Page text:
Another cracker of a read from Stuart MacBride featuring DS (now Acting DI) Logan McRae and the cast of regulars that readers of the series have grown to love: the inappropriate (“we are not home to Mr Fuck-Up”) but somehow loveable DCI Steele, prone to stuff-ups, Rennie, “Dildo”, Wee Hamish, Finnie etc. This time, a feature film based on a successful supernatural book, Witchfire, is being shot in and around Aberdeen. Former DI Insch is involved in the production and the cops and population are bewitched. When a gruesome murder that has clearly been based on those described in the book occurs, the cast and crew come under scrutiny. When the body count starts to grow and even one of McRae’s own disappears, the stakes become high; but this is an elusive and clever criminal McRae’s seeks, one who is above all convinced they are righteous and that makes them doubly dangerous. Apart from the occasional bursts of humour amidst quite dire circumstances, the interpersonal relationships between the police and the great dialogue, what makes these books so compulsive is Logan himself. A man with a head and heart, he is simultaneously vulnerable, heroic, resilient and kind. Whenever I finish one of the books, I promise myself I’ll read something else for a while, but I find myself returning to the series, needing and wanting to know how his tale pans out. Highly recommended....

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The Wrong Side of Goodbye by Michael Connelly

Can this guy write a bad book? If The Wrong Side of Goodbye is anything to assess the others by (and it is) the answer is a categorical and resounding “NO!” Frankly, this crime series is one of the most consistently terrific I have read, and over so many instalments.  Just when you think Harry Bosch, can go no further, do no more, fail to surprise you, Connelly takes your expectations and dashes them. He takes Bosch and thus the reader to the most unexpected heights and thrilling of places – emotionally, physically (even for an ageing cop) and psychologically, but without once asking you to suspend your disbelief. Working in a part-time position for the San Fernando PD, Harry, who also has a Private Investigator ticket, is asked by an ageing, wealthy tycoon to find out if he has an heir from a love affair he had many years ago. With no family to leave his billions, the reclusive old man hopes to leave his estate to family as opposed to the board of directors currently in line to inherit. Harry is to work only with this man and reveal anything he discovers only to him. Unable to refuse a cold case that may as well have come out of a freezer (and a decent pay cheque), Harry accepts, and it’s not long before he discovers a connection to the man during the VietNam war. Before he can pass on the information, the billionaire dies. When the circumstances of his death turn out to be suspicious and Harry is warned off pursuing the notion of an heir further, Harry does what he does best: refuses to be bullied or threatened. When Harry asks his half-brother, the Lincoln Lawyer, Mickey Haller, to help him, the ante is upped and...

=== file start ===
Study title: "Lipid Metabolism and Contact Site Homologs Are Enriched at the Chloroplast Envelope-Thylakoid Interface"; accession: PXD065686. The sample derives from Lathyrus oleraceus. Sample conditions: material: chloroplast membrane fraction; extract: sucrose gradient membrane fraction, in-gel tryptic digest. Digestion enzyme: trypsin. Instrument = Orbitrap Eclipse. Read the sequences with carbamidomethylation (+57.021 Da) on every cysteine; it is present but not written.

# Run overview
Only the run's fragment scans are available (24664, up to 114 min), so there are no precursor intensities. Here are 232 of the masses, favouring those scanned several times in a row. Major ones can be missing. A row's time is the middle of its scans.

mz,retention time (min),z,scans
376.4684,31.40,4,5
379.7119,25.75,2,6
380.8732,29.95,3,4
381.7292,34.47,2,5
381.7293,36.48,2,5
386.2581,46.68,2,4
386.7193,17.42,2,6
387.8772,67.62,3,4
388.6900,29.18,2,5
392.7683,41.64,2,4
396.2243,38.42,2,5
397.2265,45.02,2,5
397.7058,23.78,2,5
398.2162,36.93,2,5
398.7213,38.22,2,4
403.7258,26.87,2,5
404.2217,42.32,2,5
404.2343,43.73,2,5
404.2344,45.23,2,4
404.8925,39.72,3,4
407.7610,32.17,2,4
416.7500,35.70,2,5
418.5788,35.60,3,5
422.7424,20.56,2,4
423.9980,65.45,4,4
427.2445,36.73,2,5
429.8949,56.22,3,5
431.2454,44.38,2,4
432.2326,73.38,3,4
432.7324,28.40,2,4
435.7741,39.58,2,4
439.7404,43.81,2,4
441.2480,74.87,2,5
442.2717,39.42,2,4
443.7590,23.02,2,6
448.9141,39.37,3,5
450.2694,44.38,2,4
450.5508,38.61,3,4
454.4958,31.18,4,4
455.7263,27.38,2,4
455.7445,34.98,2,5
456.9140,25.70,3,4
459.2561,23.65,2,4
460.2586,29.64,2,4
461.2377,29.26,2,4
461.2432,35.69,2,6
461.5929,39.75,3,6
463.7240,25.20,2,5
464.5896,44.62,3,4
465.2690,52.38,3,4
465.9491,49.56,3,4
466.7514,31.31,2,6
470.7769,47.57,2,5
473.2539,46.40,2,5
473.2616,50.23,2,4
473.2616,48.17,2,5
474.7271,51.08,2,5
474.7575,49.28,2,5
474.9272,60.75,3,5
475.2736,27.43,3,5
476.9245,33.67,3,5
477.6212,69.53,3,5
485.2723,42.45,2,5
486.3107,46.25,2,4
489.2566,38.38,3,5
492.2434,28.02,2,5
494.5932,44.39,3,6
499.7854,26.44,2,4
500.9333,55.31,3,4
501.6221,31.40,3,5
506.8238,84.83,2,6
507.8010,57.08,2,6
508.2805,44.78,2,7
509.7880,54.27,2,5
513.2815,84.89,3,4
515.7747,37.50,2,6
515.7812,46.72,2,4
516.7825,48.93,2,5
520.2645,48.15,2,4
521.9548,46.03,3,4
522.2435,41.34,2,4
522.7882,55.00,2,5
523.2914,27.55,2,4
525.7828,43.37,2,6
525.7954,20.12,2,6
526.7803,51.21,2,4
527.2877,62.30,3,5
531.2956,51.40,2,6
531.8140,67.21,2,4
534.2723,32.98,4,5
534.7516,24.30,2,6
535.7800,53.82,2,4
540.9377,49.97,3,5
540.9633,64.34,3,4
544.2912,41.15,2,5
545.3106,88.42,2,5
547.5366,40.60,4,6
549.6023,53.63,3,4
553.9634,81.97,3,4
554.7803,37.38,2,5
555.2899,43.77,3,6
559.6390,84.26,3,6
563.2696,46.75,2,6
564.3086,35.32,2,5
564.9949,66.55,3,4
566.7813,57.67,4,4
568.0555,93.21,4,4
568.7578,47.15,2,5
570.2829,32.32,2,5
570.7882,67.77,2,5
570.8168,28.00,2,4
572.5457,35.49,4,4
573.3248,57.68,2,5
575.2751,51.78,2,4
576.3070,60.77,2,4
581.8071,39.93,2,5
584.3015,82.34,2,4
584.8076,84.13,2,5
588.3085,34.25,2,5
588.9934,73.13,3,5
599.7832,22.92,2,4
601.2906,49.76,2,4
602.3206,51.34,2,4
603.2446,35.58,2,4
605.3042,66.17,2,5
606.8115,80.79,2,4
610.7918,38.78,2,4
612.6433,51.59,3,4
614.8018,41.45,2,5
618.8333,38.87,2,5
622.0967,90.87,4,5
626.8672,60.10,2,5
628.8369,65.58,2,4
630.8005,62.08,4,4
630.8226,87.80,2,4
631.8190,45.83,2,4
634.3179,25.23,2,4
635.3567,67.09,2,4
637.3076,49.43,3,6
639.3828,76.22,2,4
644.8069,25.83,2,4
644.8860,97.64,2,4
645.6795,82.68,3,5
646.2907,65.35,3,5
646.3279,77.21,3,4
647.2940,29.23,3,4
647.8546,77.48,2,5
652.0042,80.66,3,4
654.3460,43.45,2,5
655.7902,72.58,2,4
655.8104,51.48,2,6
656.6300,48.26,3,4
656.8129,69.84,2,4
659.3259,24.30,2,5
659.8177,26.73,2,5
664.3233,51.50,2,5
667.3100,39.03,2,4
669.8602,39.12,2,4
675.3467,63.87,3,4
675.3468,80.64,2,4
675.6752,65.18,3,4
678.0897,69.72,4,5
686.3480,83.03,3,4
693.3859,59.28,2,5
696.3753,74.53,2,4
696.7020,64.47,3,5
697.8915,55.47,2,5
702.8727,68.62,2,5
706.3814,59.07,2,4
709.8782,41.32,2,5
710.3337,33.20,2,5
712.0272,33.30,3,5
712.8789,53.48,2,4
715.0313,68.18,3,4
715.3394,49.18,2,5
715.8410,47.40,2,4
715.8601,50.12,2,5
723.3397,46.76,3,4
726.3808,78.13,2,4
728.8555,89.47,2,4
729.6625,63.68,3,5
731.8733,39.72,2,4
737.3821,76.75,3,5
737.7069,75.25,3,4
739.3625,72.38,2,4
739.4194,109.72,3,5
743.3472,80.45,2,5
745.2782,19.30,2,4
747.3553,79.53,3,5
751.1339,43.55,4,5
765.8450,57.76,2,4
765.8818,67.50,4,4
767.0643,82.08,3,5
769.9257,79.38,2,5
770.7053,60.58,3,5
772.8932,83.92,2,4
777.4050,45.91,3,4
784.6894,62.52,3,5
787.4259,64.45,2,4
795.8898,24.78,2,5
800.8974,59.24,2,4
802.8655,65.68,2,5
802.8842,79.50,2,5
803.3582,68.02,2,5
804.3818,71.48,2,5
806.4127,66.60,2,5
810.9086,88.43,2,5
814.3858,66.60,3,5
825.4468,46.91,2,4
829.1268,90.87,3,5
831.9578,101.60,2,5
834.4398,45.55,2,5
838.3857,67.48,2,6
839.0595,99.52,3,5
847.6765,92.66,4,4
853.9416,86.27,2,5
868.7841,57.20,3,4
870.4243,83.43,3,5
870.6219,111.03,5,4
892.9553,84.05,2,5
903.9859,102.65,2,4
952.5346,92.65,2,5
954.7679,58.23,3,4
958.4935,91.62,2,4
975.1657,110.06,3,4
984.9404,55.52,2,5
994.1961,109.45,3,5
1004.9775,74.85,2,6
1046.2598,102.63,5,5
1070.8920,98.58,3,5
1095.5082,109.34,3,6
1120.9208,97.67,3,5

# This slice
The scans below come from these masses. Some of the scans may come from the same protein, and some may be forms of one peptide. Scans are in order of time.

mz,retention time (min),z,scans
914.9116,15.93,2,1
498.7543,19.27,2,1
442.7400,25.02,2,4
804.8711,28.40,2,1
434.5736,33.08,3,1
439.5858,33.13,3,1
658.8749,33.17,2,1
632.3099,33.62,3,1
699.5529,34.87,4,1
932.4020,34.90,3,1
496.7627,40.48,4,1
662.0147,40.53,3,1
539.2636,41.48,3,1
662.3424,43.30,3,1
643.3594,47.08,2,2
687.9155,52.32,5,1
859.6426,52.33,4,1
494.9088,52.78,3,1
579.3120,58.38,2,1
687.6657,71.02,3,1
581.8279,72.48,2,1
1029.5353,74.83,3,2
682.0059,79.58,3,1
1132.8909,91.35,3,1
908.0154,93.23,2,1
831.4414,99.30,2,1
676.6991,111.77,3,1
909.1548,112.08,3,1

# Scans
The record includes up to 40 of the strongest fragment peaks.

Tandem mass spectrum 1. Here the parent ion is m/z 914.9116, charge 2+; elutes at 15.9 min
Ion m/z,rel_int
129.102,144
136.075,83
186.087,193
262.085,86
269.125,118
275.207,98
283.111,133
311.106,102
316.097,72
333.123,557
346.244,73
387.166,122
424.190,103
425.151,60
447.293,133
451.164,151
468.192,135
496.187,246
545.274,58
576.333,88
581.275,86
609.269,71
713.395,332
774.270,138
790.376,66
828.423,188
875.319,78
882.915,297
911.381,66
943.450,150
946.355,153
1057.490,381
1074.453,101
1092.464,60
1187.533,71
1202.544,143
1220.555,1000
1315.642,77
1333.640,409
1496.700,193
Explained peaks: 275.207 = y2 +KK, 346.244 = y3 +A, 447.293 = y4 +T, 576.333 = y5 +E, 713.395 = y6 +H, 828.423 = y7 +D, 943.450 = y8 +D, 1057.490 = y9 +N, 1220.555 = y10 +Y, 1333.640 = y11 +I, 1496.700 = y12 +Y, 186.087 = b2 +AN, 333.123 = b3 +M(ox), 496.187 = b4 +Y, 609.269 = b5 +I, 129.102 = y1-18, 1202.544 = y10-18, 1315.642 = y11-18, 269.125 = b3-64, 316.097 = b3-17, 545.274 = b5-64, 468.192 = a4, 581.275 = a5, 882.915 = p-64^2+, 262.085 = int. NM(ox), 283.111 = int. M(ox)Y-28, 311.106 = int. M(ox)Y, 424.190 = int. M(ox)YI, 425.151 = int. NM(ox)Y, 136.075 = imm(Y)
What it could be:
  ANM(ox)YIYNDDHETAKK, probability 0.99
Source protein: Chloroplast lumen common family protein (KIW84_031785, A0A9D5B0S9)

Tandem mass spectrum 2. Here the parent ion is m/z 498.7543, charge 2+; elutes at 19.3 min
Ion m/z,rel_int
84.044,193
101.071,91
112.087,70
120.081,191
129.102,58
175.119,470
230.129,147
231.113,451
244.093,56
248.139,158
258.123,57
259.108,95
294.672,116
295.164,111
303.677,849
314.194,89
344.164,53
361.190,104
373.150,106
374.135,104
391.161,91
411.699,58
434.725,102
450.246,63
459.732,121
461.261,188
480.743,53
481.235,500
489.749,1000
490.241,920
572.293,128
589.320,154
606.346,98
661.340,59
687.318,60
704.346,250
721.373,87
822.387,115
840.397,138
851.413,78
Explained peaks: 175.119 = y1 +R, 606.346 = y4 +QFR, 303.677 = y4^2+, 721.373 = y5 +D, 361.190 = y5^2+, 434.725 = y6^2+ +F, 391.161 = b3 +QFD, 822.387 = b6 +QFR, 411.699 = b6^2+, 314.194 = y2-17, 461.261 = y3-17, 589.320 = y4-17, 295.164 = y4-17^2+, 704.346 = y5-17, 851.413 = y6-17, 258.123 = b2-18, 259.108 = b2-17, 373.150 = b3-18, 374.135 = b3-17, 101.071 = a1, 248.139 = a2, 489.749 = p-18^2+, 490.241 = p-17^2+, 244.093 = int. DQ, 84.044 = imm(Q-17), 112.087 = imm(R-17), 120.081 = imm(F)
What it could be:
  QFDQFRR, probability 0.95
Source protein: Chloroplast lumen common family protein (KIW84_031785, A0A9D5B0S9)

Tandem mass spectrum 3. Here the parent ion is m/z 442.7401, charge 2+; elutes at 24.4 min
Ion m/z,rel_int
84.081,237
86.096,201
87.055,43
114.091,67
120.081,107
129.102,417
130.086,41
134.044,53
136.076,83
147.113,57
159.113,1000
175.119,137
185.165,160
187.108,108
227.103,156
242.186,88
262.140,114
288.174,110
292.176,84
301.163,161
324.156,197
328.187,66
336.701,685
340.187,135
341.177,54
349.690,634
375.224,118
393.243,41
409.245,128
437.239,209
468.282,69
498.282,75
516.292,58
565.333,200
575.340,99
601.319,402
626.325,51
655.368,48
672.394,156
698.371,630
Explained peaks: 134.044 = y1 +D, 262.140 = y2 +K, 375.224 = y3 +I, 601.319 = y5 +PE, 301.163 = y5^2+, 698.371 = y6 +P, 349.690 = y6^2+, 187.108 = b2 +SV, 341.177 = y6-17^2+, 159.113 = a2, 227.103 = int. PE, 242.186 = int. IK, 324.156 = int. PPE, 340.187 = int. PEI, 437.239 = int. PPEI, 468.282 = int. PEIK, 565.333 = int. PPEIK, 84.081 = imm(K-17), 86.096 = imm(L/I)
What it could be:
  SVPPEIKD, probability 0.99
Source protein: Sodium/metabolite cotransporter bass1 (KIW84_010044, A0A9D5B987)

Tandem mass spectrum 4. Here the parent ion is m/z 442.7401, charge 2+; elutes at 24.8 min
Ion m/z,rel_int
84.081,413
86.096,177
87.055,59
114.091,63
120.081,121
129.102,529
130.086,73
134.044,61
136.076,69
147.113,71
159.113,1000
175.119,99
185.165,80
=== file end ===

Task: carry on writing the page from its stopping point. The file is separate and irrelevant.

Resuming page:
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The Wonder by Emma Donoghue

This book was recommended to me by a dear friend with whom I often exchange reading ideas. Actually, she was staying with me as she was finishing this and I watched as she gasped, sighed and looked altogether satisfied with what she was reading, barely able to put the novel down. She didn’t need many words to persuade me to enjoy this book as well. When I first started reading this tale, I wasn’t sure I was going to enjoy it. Based on true stories of “fasting girls” from history, those who refused food and remained alive, claiming it was God’s work, this is a about an eleven-year old, clever and very sweet Irish girl who, though not eating for months, remains alive, claiming to be nourished by God. A British nurse, Lib, along with a Catholic nun, is sent to remain by her bedside for a fortnight to see whether or not the girl is fraudulent or a miracle. The story of what happens is told through Lib’s eyes. To be sure (couldn’t resist), the writing was lovely, lyrical, and it was easy to be swept away by vivid descriptions of the Irish midlands, the brusqueness and almost fanatical devotion of the locals and the resistance to the British woman’s presence among them and the suspicion she brings in her wake. Now that I have finished the book, it’s hard to remember why I felt that way. I think it might have been the religiosity underpinning the tale, the blind faith and the painful accuracy with which this was painted. It is frustrating indeed. Though, having said that, the wonderful superstition and pagan practices that were still extant in this period were marvellously realised. The reader sees the family, the wee girl at the heart, and the neighbours...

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Karen Brooks's books on Goodreads
TallowTallow (Curse of The Bond Riders, #1)
reviews: 29
ratings: 489 (avg rating 3.79)

VotiveVotive (Curse of the Bond Rider #2)
reviews: 10
ratings: 154 (avg rating 4.25)

The Gaze of the GorgonThe Gaze of the Gorgon (Cassandra Klein, #2)
reviews: 1
ratings: 14 (avg rating 3.78)

The Kurs of AtlantisThe Kurs of Atlantis (Cassandra Klein, #4)
ratings: 15 (avg rating 4.12)

Rifts Through QuentarisRifts Through Quentaris
ratings: 12 (avg rating 3.56)